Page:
It was when he first heard the call of a red-winged blackbird in the hills north of Fairbanks that John Adams knew something was up. This was a bird he recognized from the Okefenokee Swamp in Georgia. It was not one he expected to see in the boreal forest only a few dozen miles from the Arctic Circle.
The blackbird was not all he noticed. Freezing rain in the middle of winter, wildfire seasons eating up more of the summer months, and pack ice retreating off the northern coast signaled to both Adams and his partner that Alaska had changed. “In a very real way,” he says, “the Alaska that we knew was beginning to disappear.”
In the New Yorker article describing these changes, the pain they caused Adams is palpable. “For me,” he said, “this is personal. I love Alaska with a passion that is almost erotic.”
A couple of years ago, Adams left Alaska for good.
What struck me about Adams’ writing was the honest sorrow with which he depicted the experience of climate change. The story of a planet abused by the industrialized countries’ fossil fuel emissions is often told in terms of grim prognostications for the future.
Representative concentration pathways depict different versions of cataclysm arriving in 2100. Glaciologists battle to forecast when the last icefields will melt from the tropical parts of the Andes. City planners fret over when Miami will disappear underwater.
It is all sobering stuff for sure. But the truth is that these bleak predictions are often too wonky and detached to shake a person to the core. Models and statistics are not how life is lived by most of us.
Climate ethicist Stephen Gardiner coined the phrase “the perfect moral storm” to capture how the moral wrongs embedded in climate change continually fail to motivate better behavior. The scale and the longevity of the problem make it ill-suited to generating effective moral outrage.
We can bandy climate statistics around in an attempt to frighten people into action but it remains far too easy to succumb to moral corruption and to procrastinate while continuing to enjoy the fruits of carbon-sourced power. In stark contrast, the heartache in Adams’ essay reminds us what climate loss is really about.
The fact that I live in Montana and not in southern England where the rest of my family resides is almost entirely due to the richness of the landscape and the fauna I find here. Adams’ reminded me that I love the particular set of social and natural arrangements that can be found in western Montana with a passion that is…yes….almost erotic.
When the first snow falls in November and I feel the coldness of those early flakes on my cheek, I get prickles on the back of my neck. When the last skiing takes place in Pattee Canyon in March, I feel a low pressure building in my throat that signals I am close to tears. When I catch a glimpse through a fir forest of the disappearing rump of a black bear in early June my thumping heart swells not just with adrenaline but also with the pride of living in this place.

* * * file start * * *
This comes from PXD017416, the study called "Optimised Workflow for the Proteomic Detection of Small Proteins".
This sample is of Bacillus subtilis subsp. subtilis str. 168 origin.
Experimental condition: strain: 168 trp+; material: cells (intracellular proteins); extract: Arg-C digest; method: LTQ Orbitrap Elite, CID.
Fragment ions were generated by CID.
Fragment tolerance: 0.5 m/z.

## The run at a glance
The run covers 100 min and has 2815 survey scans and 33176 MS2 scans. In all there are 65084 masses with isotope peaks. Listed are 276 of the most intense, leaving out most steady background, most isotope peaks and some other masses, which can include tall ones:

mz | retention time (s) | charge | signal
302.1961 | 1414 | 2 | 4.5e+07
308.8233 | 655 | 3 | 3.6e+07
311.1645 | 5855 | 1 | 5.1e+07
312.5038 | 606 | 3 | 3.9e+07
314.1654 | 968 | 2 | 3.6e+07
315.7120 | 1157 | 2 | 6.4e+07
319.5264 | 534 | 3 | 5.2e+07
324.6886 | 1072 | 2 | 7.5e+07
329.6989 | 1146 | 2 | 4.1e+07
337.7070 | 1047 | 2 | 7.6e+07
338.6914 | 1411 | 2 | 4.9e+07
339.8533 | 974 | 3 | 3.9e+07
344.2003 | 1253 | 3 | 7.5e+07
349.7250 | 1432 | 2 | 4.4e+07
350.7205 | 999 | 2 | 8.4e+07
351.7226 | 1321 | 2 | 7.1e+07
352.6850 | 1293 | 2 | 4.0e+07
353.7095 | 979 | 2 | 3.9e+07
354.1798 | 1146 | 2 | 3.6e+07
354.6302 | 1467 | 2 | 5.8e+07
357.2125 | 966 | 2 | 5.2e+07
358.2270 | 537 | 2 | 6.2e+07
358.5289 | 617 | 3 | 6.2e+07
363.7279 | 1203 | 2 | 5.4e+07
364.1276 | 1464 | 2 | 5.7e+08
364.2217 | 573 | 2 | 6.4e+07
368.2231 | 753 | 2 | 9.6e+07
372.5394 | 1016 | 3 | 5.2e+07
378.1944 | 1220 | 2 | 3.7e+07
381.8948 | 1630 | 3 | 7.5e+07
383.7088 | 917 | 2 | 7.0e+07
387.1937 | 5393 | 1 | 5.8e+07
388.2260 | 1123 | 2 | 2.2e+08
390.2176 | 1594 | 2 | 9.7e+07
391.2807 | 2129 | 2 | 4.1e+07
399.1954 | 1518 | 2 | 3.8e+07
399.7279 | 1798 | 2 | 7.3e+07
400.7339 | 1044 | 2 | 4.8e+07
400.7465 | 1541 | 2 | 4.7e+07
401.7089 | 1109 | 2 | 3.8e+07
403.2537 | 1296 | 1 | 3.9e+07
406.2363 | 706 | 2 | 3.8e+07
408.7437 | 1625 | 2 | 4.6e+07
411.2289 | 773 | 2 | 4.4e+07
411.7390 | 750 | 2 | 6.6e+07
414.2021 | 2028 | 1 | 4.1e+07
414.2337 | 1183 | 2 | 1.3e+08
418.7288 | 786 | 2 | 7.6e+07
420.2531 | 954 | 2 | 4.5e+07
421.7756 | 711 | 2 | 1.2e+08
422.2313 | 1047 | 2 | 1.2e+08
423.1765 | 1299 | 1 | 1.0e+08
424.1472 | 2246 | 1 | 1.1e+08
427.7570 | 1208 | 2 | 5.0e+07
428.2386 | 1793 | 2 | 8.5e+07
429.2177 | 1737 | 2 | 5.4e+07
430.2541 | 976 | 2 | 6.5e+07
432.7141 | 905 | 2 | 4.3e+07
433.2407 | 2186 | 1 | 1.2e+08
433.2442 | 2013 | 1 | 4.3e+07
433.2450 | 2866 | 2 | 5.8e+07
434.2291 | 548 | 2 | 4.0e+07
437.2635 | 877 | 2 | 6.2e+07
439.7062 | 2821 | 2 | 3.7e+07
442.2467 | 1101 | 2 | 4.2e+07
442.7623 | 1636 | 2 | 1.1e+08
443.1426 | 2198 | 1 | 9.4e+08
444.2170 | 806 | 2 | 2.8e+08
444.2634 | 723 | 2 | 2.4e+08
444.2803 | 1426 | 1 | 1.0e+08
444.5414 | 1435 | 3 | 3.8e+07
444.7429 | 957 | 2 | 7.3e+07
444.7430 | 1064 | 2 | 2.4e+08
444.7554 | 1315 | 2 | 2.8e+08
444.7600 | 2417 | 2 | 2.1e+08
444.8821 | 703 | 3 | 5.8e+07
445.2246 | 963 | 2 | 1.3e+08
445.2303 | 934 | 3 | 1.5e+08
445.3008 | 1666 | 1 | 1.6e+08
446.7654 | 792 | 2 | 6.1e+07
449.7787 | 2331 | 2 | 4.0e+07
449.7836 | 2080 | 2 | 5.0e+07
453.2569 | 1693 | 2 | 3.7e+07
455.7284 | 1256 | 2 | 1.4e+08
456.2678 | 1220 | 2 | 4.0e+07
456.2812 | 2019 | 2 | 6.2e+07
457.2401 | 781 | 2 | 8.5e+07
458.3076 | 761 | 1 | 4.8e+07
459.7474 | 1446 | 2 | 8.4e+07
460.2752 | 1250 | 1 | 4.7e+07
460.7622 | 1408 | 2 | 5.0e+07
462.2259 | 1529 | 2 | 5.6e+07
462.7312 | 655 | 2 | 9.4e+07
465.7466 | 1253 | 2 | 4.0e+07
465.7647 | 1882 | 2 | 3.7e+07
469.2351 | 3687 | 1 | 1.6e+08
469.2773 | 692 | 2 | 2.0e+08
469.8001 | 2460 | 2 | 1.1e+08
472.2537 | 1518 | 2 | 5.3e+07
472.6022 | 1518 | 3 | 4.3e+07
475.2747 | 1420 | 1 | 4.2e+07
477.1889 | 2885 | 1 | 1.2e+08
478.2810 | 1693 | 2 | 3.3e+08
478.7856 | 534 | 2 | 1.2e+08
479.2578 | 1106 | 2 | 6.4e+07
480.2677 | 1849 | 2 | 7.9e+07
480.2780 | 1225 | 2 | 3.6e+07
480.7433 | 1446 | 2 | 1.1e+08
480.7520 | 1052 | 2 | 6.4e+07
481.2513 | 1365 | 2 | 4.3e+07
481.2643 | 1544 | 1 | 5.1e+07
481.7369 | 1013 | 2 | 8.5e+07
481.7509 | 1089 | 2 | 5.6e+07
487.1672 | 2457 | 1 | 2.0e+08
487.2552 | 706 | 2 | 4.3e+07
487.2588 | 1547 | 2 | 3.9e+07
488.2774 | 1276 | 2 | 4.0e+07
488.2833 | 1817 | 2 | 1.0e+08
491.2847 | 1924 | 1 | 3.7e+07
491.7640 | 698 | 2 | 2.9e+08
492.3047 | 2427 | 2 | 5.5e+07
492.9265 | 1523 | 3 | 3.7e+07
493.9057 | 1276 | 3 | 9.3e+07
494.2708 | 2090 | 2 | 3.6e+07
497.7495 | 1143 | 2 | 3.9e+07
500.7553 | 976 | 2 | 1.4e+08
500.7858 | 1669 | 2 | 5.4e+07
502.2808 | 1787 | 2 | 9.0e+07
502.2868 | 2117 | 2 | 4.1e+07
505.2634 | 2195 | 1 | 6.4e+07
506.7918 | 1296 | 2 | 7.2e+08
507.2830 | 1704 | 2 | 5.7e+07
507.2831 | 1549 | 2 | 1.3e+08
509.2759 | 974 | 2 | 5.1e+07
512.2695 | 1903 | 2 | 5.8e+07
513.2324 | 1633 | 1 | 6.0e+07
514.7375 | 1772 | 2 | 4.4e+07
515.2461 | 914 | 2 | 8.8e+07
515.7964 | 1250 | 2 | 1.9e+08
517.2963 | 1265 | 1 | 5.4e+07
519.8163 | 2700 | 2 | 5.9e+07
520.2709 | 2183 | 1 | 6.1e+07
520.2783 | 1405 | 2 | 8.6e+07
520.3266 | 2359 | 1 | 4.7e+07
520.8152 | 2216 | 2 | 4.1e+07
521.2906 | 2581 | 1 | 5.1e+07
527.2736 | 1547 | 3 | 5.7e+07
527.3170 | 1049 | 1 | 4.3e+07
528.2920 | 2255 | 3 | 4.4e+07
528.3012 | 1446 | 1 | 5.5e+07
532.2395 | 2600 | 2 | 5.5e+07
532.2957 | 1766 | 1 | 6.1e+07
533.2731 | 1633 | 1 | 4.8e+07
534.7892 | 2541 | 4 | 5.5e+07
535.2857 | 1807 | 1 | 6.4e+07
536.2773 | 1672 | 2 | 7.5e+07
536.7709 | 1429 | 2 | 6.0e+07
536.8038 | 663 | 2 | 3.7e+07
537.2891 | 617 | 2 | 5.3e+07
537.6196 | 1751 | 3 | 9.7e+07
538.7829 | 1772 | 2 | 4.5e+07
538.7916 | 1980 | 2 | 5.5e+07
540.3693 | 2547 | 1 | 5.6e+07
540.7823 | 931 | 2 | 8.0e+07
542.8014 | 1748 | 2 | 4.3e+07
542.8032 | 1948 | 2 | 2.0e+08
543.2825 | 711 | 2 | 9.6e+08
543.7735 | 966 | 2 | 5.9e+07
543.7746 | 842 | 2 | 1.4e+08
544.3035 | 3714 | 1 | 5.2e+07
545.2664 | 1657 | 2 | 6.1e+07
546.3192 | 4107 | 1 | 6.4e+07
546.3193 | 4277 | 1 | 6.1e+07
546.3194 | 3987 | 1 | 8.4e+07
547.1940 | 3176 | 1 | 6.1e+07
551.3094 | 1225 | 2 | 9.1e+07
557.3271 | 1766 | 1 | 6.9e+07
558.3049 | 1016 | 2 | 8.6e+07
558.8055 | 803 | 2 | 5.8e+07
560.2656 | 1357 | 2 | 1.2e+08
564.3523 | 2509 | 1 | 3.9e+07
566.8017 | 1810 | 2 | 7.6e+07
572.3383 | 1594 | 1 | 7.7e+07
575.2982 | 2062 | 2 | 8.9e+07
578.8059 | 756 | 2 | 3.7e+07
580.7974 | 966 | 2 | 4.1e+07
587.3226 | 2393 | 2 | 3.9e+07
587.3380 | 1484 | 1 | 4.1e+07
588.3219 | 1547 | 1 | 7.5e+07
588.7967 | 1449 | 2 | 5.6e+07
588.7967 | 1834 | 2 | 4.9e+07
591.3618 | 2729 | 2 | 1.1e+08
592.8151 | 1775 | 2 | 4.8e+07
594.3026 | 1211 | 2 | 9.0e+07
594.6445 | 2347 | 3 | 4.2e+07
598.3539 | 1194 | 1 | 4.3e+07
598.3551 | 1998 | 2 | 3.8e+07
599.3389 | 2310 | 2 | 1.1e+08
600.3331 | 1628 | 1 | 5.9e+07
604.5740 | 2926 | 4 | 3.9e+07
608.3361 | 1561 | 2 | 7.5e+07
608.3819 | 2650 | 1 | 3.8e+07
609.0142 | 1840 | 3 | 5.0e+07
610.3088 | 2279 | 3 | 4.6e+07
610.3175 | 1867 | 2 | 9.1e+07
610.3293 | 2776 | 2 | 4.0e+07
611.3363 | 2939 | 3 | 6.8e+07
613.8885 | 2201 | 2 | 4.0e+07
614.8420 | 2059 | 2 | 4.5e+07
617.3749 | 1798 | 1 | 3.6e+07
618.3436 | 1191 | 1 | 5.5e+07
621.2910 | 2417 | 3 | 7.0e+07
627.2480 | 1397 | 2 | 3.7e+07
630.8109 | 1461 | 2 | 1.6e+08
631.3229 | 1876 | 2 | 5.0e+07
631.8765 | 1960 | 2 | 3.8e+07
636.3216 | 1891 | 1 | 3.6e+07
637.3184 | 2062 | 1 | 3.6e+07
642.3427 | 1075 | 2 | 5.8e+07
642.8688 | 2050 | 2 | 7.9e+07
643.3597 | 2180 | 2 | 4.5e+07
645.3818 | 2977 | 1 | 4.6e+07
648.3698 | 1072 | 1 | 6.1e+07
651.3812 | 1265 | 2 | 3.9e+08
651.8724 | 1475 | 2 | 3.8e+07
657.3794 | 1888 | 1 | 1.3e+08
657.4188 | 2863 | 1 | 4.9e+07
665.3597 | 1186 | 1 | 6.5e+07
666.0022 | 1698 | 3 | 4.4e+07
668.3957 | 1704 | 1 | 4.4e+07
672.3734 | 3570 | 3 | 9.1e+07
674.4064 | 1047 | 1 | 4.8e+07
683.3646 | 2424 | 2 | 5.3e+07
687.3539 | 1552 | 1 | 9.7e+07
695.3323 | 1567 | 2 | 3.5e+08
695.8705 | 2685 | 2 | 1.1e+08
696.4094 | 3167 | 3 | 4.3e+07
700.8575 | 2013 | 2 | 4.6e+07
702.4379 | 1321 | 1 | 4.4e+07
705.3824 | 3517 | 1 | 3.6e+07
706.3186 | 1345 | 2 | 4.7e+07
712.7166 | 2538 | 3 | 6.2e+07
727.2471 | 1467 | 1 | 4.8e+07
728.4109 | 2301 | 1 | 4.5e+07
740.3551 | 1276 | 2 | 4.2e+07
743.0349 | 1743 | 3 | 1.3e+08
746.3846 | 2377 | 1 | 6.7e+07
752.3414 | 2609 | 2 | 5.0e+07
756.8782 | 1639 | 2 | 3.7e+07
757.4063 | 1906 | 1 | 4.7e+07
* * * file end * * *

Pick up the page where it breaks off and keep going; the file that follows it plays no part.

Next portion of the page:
Climate change hurts not because the statistics about the future of this region are terrifying, though there is absolutely no doubt that they are. It hurts because the things I love are being taken away from me. It is happening now, and with every passing year it happens a bit more.
There is more rain in January, more soggy snow in March. There is more smoke in what should be the picture-perfect days of summer. The choking haze now fills entire months rather than just a couple of weeks here and there, and it frequently lasts till September. The forests across the region are browner and uglier every year as pine bark beetles wreck increasing havoc on the deepest of green backdrops. A trip to Glacier National Park reveals less snow and ice in the high country than it used to as the receding of glaciers is witnessed in real-time, rather than only by looking at historical photographs.
The lump in my throat is now not just for the change of the season but for the way the seasons are changing. The quickening of the heart is not only from the surprise encounter with wildlife but from the anger that rises at the self-interested blindness of many of our decision-makers. The prickles on the back of my neck show up now when wondering whether the dancing orange light in my bedroom window signals a branch blowing in front of a local street light or a wildfire poised on nearby hills moving down into town.
None of this is to say that the losses and fears I am experiencing come even close in magnitude to those being experienced by many others. When water reaches halfway to the ceiling in Dickenson, Texas after hurricane Harvey a person has a lot more reason to be angry than I do. When the beach in front of the house your mother was born in washes away in Shishmaref, Alaska or on Nuatambu in the Solomon Islands a parent has a lot more reason to feel hollow in the pit of their stomach than many of us.
Despite being relatively lucky in the grand scheme of climate change harms, what I do see has a significant impact on me. I feel it and I mourn it. I am one of a growing number of people for whom climate change is not just a story about something that may happen down the road. It means a diminished quality of life right here and right now.
Increasingly, I resent it. It pisses me off.
John Adams’ lament about the end of winter in Alaska stands out in part because of how accelerated the changes are in high northern latitudes. But the genuine anguish he feels at his losses will not be unusual for much longer.
If you doubt this sobering truth, think a little bit harder about what you are already starting to miss.